Although many streamers have learned that they are required to pay Twitch taxes, there is still confusion about what expenses they can use as deductions. To answer this question better, we talked to LizTaps, a CPA from Texas who is also a stream mom! She provided us with some basic guidelines that streamers from the US should follow when filing their taxes.
What is a Tax Deduction?
A tax deduction is an expense that you can claim that will lower your tax liability. Not every expense can be used as a business deduction and there are tax guidelines you must follow in order to remain within the law. Deductions will lower your taxable income, meaning you will owe less taxes to the government overall.
Can All Streamers Claim Deductions?
If you are treating your channel as a side-gig or a career, you may be able to claim some expenses as deductions. On the other hand, if you are streaming as a hobby, you will not be able to claim the same expenses to reduce your tax bill.
What Twitch Income Will Be Taxed?
All money you receive for gaming or streaming will be considered income and can be taxed. However, if you live in a streaming or gaming house, money from your roommates to help cover home expenses will not be taxes as it is not considered income.
|Include as Taxable Income||Exclude from Taxable Income|
|Sponsorship winning||Roommate pays you his/her part of the rent|
|Tips/donations from viewers||Roommate reimburses you for groceries|
Typical Stream Deductions
The following chart lists several deductions you can make as a streamer. Note that you should always use the “blush technique” in that you should ensure that you would be able to sit across the table from an IRS agent and be able to explain each deduction without embarrassment.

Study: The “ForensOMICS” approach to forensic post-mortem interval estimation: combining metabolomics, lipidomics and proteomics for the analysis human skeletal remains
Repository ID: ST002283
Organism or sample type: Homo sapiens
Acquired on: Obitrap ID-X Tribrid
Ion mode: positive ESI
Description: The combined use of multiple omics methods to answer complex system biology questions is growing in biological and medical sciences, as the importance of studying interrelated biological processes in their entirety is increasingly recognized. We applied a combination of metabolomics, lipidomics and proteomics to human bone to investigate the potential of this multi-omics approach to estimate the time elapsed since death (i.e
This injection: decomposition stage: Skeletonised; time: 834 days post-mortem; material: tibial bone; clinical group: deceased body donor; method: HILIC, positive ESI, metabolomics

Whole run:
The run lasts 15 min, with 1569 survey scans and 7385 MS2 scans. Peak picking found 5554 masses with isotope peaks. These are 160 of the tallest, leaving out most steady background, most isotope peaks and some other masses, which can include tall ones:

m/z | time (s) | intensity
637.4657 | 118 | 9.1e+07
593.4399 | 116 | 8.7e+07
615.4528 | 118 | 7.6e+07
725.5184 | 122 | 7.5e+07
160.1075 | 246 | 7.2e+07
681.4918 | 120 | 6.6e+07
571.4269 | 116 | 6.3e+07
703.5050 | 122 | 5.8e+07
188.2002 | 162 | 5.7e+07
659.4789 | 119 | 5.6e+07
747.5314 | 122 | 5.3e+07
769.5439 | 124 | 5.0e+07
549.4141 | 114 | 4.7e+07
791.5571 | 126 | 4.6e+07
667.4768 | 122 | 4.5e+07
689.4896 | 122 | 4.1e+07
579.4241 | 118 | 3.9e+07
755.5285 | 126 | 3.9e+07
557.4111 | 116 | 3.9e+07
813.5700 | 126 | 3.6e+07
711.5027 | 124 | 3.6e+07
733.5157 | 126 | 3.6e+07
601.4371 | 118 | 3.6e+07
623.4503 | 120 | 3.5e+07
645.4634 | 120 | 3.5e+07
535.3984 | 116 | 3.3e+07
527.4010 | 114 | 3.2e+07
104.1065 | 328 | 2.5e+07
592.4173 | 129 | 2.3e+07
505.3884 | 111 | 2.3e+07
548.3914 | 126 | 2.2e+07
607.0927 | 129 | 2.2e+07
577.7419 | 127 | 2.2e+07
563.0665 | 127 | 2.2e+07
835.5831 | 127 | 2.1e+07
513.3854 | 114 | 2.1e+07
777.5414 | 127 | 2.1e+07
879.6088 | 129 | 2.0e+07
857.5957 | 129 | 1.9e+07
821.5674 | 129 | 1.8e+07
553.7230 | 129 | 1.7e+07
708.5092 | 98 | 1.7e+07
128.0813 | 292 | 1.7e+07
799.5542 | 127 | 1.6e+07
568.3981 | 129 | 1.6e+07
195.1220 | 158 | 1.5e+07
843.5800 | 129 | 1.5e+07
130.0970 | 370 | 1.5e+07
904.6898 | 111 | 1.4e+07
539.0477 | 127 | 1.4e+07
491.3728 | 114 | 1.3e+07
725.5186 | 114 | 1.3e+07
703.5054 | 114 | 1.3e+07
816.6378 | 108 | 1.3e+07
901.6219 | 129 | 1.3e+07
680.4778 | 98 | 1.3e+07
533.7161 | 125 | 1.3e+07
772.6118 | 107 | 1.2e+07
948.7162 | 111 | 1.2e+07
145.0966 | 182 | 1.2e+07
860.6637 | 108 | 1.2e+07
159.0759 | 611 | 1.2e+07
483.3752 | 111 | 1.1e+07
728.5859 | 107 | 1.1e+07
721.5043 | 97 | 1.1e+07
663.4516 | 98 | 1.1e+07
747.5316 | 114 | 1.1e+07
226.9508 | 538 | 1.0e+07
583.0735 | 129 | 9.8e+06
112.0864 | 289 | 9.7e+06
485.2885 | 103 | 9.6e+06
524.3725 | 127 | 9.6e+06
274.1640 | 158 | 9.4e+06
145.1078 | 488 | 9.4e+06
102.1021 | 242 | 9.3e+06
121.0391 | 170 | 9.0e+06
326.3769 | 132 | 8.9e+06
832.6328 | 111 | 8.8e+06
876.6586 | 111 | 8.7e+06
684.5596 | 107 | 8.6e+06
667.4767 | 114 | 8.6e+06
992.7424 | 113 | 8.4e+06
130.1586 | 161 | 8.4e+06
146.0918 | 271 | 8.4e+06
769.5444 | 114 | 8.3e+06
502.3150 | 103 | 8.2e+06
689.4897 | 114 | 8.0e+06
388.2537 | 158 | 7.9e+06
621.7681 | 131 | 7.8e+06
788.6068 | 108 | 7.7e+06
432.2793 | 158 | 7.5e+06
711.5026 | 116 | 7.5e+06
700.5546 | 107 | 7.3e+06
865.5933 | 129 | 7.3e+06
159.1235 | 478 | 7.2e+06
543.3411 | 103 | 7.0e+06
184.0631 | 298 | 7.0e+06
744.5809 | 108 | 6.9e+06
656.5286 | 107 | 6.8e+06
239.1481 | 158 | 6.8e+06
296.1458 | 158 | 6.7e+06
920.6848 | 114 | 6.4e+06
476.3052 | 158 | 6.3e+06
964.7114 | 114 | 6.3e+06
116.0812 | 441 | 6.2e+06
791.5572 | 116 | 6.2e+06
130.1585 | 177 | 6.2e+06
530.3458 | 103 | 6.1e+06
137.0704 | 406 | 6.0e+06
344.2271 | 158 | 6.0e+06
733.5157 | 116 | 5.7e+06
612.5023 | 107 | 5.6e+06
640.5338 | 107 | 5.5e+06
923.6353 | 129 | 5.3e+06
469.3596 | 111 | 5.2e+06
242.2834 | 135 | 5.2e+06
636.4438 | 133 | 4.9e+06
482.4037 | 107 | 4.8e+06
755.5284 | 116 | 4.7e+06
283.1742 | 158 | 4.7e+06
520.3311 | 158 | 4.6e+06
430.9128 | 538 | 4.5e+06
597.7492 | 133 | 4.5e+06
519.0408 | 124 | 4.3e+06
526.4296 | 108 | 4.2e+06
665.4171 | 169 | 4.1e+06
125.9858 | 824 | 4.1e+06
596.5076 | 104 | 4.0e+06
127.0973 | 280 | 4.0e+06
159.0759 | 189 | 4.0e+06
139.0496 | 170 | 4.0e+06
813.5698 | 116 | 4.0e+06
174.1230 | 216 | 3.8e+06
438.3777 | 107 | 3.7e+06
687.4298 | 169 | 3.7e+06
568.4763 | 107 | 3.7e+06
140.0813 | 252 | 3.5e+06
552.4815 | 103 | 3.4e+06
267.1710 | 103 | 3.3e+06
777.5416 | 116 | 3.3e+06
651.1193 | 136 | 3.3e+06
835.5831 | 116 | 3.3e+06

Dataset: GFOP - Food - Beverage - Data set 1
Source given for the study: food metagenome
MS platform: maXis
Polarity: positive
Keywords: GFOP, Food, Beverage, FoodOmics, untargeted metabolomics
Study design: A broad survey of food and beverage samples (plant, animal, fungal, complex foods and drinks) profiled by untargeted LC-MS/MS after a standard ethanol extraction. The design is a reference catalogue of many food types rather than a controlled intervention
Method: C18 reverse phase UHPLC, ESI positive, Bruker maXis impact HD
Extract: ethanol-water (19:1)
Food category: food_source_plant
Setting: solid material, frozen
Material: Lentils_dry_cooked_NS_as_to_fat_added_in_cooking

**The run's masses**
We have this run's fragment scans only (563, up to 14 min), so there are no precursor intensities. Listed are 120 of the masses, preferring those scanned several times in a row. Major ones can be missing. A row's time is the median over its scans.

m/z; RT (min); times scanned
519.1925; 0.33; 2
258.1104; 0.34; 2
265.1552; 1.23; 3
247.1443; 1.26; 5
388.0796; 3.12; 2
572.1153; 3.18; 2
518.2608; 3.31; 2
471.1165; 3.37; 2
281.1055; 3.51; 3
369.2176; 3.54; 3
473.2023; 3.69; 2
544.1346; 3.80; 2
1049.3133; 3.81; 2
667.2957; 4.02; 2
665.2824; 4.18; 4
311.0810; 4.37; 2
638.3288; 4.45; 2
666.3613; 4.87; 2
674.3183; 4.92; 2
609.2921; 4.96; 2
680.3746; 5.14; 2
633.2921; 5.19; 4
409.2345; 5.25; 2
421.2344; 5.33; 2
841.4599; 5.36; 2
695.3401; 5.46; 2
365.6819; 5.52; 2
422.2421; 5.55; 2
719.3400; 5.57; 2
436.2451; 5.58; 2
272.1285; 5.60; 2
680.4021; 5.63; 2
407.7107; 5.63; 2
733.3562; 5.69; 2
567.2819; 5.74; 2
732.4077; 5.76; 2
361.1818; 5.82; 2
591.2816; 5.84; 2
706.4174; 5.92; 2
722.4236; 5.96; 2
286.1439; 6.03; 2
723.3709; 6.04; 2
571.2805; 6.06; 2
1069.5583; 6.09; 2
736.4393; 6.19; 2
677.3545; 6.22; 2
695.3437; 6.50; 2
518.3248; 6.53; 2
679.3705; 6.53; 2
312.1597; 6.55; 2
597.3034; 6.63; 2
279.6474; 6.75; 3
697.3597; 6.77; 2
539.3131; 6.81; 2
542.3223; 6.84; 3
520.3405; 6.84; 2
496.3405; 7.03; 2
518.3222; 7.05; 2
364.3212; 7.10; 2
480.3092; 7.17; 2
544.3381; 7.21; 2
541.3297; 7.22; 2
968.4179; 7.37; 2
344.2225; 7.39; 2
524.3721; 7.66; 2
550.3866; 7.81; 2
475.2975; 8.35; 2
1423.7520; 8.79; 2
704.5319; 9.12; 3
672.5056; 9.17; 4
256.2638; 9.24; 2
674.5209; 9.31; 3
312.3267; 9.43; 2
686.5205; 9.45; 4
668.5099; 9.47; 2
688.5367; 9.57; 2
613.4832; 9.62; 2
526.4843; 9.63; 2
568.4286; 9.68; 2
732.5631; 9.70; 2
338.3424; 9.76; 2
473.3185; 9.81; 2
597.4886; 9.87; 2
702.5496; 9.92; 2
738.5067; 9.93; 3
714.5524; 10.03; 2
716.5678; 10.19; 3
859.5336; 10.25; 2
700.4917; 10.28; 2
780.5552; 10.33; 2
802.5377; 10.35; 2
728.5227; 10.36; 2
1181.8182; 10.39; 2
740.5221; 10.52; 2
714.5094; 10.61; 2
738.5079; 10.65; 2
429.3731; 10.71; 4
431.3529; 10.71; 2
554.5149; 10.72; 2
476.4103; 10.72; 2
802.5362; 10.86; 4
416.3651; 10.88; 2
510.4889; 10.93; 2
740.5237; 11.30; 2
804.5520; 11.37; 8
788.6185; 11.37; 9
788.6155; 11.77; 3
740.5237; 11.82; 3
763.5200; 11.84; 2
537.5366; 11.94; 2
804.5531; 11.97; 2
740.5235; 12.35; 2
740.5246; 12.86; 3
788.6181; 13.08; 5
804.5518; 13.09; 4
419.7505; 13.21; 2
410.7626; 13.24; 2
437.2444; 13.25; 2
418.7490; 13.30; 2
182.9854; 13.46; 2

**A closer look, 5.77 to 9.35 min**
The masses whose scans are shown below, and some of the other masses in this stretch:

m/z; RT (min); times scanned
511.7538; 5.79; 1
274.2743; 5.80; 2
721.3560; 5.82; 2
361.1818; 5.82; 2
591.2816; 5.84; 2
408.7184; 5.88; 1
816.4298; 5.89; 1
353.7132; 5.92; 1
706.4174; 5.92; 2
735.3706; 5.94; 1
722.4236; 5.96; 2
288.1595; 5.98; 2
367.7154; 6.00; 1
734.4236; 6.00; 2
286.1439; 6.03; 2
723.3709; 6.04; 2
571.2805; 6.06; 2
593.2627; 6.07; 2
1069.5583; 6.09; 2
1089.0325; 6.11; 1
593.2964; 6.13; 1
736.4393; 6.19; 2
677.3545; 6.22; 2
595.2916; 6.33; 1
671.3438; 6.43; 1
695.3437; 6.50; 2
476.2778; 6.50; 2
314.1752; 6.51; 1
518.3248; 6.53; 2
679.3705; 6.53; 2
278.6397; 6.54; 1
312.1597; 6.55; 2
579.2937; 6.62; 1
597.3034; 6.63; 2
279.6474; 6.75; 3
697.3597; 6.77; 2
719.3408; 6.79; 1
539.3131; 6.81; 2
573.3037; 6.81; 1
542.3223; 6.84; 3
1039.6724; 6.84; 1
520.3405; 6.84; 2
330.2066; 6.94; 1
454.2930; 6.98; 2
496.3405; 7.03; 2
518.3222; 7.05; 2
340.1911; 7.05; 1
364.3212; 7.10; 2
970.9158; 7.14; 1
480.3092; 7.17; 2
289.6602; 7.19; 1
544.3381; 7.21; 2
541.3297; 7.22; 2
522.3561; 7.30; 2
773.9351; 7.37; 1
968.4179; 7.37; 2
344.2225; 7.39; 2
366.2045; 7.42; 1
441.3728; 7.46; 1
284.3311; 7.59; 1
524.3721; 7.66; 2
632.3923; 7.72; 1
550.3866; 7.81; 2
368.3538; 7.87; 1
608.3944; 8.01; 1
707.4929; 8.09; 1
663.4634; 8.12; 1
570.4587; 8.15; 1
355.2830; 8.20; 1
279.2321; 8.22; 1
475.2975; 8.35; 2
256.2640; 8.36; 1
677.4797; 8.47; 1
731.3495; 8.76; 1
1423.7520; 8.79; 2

|Deductible Expenses||Nondeductible spending|
|Streaming content (purchased game or music for primary purpose of playing on stream||Generic clothing. Ex., you like blue, so you buy all blue shirts. Not deductible.|
|Subscriptions to other streamers to monitor content of what’s happening in your market and to get your name in front of other potential viewers||Lighting for your bedroom where you also happen to stream. IRS says you would be lighting your bedroom with or without streaming, so just because you choose cool lights that happen to appear on the stream, they’re not deductible.|
|Hardware / software upgrades, controllers, headphones, tablet||Every meal you eat with a team member|
|Special lighting used for streaming only||There are several other expenses that fall into this column, see * below|
|In-game purchases (part of stream content)|
|Streamer donations and donated subs (advertising to get your name out in front of potential viewers)|
|Branded clothing with YOUR brand (within reason) to promote your brand|
|Travel to conferences and tournaments (hotel, air, mileage)|
|Your portion of shared internet expense (gray area)|
|Partial cell phone (gray area)|
|Purchases to review and share results with viewers|
|OCCASIONAL planning meetings with pizza etc. for filming, other planning activities|
* Always use common sense when writing in your deductions. If there isn’t a business reason for it, do not claim it.
Stream Charity Deductions
In 2021, you will be able to deduct $300 worth of charitable contributions made in 2020 even if you claim the Standard Deduction. This is perfect for those who held charity streams throughout the year to raise awareness for special causes.
While deductions are great for lowering your tax bill, it is important to remember to only claim allowable expenses. If you are in doubt, it is a good idea to reach out to an accountant in your area for help. Make sure to keep all your receipts and keep track of all your earnings throughout the year.